Ahead of Thursday’s deadline, the Prime Minister has been asked to implement a six-month adjustment period for businesses, despite the referendum being held four years ago. Sir Ed and former Siemens boss, Huergen Maier, called for an implementation period in order to give businesses time to prepare, in a letter sent to Mr Johnson. Due to the coronavirus pandemic, industry leaders have claimed they are facing unprecedented challenges.
The letter read: “Uncertainty is bad for business at any time, but the combination of the challenges of battling the impact of coronavirus restrictions alongside having now to cope with the huge challenge of complying with new trading procedures, at very short notice, could be very damaging.
“Indeed, some in the business community tell us they are seriously concerned that the threat they face due to these twin challenges is existential.
“Industry bodies from every sector of the economy have warned that they will need time to adjust.
“So we urge you to negotiate the reasonable and practical measure of a three to six-month adjustment period in the EU trade deal, to save jobs and businesses.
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“By phasing in new rules, regulations and procedures, our businesses would have the breathing space they need to prepare and adapt.
“The UK will also have time to prepare for the logistical burden of customs checks at the border.”
Sir Ed’s comments come as the UK and EU rush to agree a deal ahead of Thursday’s deadline.
Despite the deadline, Lord Frost has allegedly indicated to the Prime Minister there may be “landing zone” for a deal in the next seven days.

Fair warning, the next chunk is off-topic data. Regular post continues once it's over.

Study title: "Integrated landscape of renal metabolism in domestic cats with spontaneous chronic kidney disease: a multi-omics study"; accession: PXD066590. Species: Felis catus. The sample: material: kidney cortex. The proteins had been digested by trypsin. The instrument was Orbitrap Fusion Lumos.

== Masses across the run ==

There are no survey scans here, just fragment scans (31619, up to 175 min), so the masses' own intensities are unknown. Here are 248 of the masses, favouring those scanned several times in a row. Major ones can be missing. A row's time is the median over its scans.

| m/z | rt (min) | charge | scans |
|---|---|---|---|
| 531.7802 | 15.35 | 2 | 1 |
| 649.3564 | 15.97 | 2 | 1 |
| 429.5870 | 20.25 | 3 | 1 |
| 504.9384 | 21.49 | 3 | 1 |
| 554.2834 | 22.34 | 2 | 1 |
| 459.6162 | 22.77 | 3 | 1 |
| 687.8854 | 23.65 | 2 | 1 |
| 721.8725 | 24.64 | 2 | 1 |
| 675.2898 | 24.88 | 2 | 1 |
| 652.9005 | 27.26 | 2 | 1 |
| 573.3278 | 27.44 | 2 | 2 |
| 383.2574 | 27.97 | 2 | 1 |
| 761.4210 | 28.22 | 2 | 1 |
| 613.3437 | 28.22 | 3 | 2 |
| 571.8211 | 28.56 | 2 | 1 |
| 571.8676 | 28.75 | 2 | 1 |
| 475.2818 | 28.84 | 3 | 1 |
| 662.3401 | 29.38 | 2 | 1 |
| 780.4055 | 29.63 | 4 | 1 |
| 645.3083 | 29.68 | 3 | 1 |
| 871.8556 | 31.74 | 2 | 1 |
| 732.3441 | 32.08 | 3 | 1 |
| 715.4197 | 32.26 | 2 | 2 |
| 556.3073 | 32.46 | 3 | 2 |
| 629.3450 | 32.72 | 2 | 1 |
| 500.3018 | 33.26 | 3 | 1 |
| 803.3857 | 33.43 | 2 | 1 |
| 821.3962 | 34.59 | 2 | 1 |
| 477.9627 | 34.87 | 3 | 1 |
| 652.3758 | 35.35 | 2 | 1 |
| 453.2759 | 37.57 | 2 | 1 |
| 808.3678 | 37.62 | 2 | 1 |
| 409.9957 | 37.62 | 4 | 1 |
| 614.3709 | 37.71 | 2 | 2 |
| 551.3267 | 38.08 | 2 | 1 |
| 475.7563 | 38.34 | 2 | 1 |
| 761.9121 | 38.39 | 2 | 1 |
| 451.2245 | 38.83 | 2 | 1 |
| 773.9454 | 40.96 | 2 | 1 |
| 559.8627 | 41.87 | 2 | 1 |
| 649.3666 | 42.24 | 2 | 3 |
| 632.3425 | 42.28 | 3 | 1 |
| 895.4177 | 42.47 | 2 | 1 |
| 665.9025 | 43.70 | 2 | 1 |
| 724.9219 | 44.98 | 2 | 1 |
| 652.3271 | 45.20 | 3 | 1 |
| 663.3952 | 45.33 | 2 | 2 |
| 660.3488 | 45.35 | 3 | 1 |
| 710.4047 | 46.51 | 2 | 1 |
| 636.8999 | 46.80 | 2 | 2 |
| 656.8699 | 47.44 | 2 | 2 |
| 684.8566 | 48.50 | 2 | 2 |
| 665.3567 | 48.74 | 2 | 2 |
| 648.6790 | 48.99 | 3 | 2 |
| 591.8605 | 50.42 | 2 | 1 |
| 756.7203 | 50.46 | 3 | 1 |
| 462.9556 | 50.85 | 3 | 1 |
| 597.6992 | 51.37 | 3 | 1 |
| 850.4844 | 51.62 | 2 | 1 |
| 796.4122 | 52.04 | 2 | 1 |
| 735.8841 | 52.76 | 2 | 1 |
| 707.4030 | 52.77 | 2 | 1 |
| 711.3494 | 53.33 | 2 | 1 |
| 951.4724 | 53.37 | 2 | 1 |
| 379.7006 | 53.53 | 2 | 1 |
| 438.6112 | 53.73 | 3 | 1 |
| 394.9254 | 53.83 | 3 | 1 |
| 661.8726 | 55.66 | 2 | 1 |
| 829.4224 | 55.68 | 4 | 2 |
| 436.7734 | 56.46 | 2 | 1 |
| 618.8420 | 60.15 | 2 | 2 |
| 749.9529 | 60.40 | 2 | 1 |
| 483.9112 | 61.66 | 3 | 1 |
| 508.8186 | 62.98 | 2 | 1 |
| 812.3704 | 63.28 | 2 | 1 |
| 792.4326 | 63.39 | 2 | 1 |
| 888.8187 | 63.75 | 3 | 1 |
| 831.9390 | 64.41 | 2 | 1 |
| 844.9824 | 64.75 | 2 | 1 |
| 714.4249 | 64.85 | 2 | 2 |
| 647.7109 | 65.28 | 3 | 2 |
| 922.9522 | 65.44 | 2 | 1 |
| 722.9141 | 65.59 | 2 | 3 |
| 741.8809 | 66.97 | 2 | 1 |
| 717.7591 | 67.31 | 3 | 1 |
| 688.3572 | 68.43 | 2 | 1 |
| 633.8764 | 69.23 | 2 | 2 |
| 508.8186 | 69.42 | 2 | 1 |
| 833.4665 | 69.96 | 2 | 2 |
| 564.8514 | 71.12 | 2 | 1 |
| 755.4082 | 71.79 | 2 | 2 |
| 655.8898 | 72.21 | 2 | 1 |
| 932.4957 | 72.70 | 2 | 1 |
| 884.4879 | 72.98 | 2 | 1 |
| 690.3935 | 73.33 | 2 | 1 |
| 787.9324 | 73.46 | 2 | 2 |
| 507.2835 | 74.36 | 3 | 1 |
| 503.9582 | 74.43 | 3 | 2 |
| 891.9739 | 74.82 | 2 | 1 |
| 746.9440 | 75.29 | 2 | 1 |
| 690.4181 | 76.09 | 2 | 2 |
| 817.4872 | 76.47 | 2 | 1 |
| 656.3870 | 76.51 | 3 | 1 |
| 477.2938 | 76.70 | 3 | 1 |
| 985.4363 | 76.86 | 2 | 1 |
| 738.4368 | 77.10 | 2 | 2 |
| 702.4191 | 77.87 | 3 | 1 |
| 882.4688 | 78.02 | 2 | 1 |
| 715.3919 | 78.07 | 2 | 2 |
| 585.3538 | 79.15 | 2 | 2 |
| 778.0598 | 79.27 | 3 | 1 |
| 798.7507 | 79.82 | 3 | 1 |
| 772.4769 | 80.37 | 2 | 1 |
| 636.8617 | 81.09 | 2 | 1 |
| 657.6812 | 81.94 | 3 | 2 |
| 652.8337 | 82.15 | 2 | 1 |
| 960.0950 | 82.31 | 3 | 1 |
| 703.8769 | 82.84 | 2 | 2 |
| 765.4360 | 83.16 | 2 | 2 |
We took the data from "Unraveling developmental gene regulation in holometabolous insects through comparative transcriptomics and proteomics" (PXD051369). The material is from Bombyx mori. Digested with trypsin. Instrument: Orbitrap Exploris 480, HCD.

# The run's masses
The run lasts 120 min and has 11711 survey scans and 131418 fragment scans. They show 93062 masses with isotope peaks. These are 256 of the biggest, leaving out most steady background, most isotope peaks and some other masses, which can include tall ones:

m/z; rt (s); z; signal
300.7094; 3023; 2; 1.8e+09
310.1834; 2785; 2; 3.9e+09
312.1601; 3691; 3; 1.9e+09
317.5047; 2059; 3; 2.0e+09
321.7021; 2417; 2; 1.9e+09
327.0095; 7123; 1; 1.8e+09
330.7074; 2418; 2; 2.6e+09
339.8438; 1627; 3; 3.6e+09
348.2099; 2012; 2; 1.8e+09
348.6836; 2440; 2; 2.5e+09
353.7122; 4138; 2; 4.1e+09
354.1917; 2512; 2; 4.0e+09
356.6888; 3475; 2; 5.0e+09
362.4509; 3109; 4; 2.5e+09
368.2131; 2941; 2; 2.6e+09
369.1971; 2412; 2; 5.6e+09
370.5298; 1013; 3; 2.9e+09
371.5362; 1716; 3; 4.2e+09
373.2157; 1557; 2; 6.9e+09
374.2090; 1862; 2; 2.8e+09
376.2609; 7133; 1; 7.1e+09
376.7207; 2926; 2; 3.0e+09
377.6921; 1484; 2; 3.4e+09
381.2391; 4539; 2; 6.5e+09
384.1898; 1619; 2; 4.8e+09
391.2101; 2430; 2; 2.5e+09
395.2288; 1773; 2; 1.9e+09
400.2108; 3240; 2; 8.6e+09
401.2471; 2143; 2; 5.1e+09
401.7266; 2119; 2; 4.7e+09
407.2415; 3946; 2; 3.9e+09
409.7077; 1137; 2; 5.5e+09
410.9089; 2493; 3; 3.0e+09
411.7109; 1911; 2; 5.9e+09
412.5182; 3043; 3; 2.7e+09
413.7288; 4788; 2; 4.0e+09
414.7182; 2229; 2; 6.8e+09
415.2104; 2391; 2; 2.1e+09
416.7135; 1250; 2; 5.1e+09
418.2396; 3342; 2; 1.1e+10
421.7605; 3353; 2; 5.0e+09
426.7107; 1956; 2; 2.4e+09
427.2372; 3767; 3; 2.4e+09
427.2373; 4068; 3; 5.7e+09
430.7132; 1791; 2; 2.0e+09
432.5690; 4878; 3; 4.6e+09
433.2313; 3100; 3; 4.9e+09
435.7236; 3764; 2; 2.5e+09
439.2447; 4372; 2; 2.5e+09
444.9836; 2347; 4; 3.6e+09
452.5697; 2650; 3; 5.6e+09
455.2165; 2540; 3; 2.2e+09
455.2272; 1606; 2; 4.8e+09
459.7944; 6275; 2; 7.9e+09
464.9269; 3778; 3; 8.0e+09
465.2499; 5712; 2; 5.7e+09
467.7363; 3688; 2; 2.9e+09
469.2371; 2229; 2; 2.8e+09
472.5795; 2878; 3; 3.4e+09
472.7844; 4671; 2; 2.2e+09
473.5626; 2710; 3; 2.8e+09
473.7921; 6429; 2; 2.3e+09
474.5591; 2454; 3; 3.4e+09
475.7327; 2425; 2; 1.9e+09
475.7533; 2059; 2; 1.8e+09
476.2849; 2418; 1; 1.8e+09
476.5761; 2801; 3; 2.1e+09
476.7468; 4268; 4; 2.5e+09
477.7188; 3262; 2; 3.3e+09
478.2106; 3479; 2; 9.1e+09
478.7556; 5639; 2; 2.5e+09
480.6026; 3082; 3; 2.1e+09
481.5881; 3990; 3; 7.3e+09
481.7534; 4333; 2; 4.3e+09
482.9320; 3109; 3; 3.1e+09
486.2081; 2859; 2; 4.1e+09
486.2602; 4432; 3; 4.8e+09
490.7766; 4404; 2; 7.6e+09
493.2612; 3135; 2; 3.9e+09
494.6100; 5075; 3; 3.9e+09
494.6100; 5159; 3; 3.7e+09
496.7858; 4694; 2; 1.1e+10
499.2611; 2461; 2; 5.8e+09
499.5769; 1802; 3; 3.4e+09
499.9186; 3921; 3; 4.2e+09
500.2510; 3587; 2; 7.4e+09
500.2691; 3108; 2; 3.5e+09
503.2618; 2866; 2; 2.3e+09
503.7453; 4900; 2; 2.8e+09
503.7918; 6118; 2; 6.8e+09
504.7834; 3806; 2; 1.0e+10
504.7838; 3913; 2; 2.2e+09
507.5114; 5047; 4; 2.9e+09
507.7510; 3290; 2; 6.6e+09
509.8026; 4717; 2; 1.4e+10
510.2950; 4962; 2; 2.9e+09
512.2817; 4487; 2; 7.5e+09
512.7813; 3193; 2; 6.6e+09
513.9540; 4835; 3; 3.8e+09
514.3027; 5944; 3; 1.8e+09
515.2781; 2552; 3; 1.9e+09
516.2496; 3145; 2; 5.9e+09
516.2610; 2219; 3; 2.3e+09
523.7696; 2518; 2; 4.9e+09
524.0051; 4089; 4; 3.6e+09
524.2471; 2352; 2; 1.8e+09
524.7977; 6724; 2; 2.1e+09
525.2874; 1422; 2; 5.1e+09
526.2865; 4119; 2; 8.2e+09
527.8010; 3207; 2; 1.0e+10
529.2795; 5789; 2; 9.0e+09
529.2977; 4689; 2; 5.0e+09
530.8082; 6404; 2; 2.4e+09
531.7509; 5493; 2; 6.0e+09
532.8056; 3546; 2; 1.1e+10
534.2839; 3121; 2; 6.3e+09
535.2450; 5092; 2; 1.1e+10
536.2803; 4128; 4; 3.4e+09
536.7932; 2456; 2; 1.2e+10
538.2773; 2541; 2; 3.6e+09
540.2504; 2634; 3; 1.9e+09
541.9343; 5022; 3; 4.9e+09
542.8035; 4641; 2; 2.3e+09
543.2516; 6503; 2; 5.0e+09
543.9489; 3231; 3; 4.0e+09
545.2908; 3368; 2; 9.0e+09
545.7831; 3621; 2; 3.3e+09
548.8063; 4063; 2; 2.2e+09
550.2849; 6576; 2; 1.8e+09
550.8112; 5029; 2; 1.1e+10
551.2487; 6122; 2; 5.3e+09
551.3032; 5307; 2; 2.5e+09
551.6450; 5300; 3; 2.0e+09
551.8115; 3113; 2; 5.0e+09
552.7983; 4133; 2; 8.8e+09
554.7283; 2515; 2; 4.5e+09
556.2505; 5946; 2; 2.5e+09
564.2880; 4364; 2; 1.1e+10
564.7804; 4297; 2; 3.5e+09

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A deal must be reached soon in order for the agreement to then be ratified by the EU Parliament and Council.
MEPs in the Parliament will vote on any agreement which will then be signed off by the council.
However, due to the complexity and broad nature of the agreement, it is likely national parliaments will also be needed to ratify any deal.
If both sides agree, national governments can ratify a deal after 2020.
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With time running out for a deal to be ratified, the EU Council can apply certain aspects of EU law before ratification is granted by the national governments.
Due to the shortening timeline, the EU’s coordination group is now discussing how they can shorten the ratification process.
Originally, EU lawmakers had stated it would take approximately two months for a trade agreement to be signed off.
Regardless of what EU officials may be able to do with the timetable, Brussels sources have indicated there is no time for a deal to be agreed.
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One told Sky News: “There is simply no way that this will work as a mixed agreement any more – there is no longer enough time.
“We spent years signing off deals with Canada and Japan and, here we are, faced with a much bigger deal and we have six weeks left.
“We are, in diplomatic terms, in completely uncharted waters.”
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In comparison, the Japan deal with the EU was signed in July 2019 and was ratified in December of that year.
That agreement only required EU Council and Parliament ratification.
In contrast, the EU-Canada deal was signed in October 2016, was provisionally applied in September 2017 but has not been completely ratified.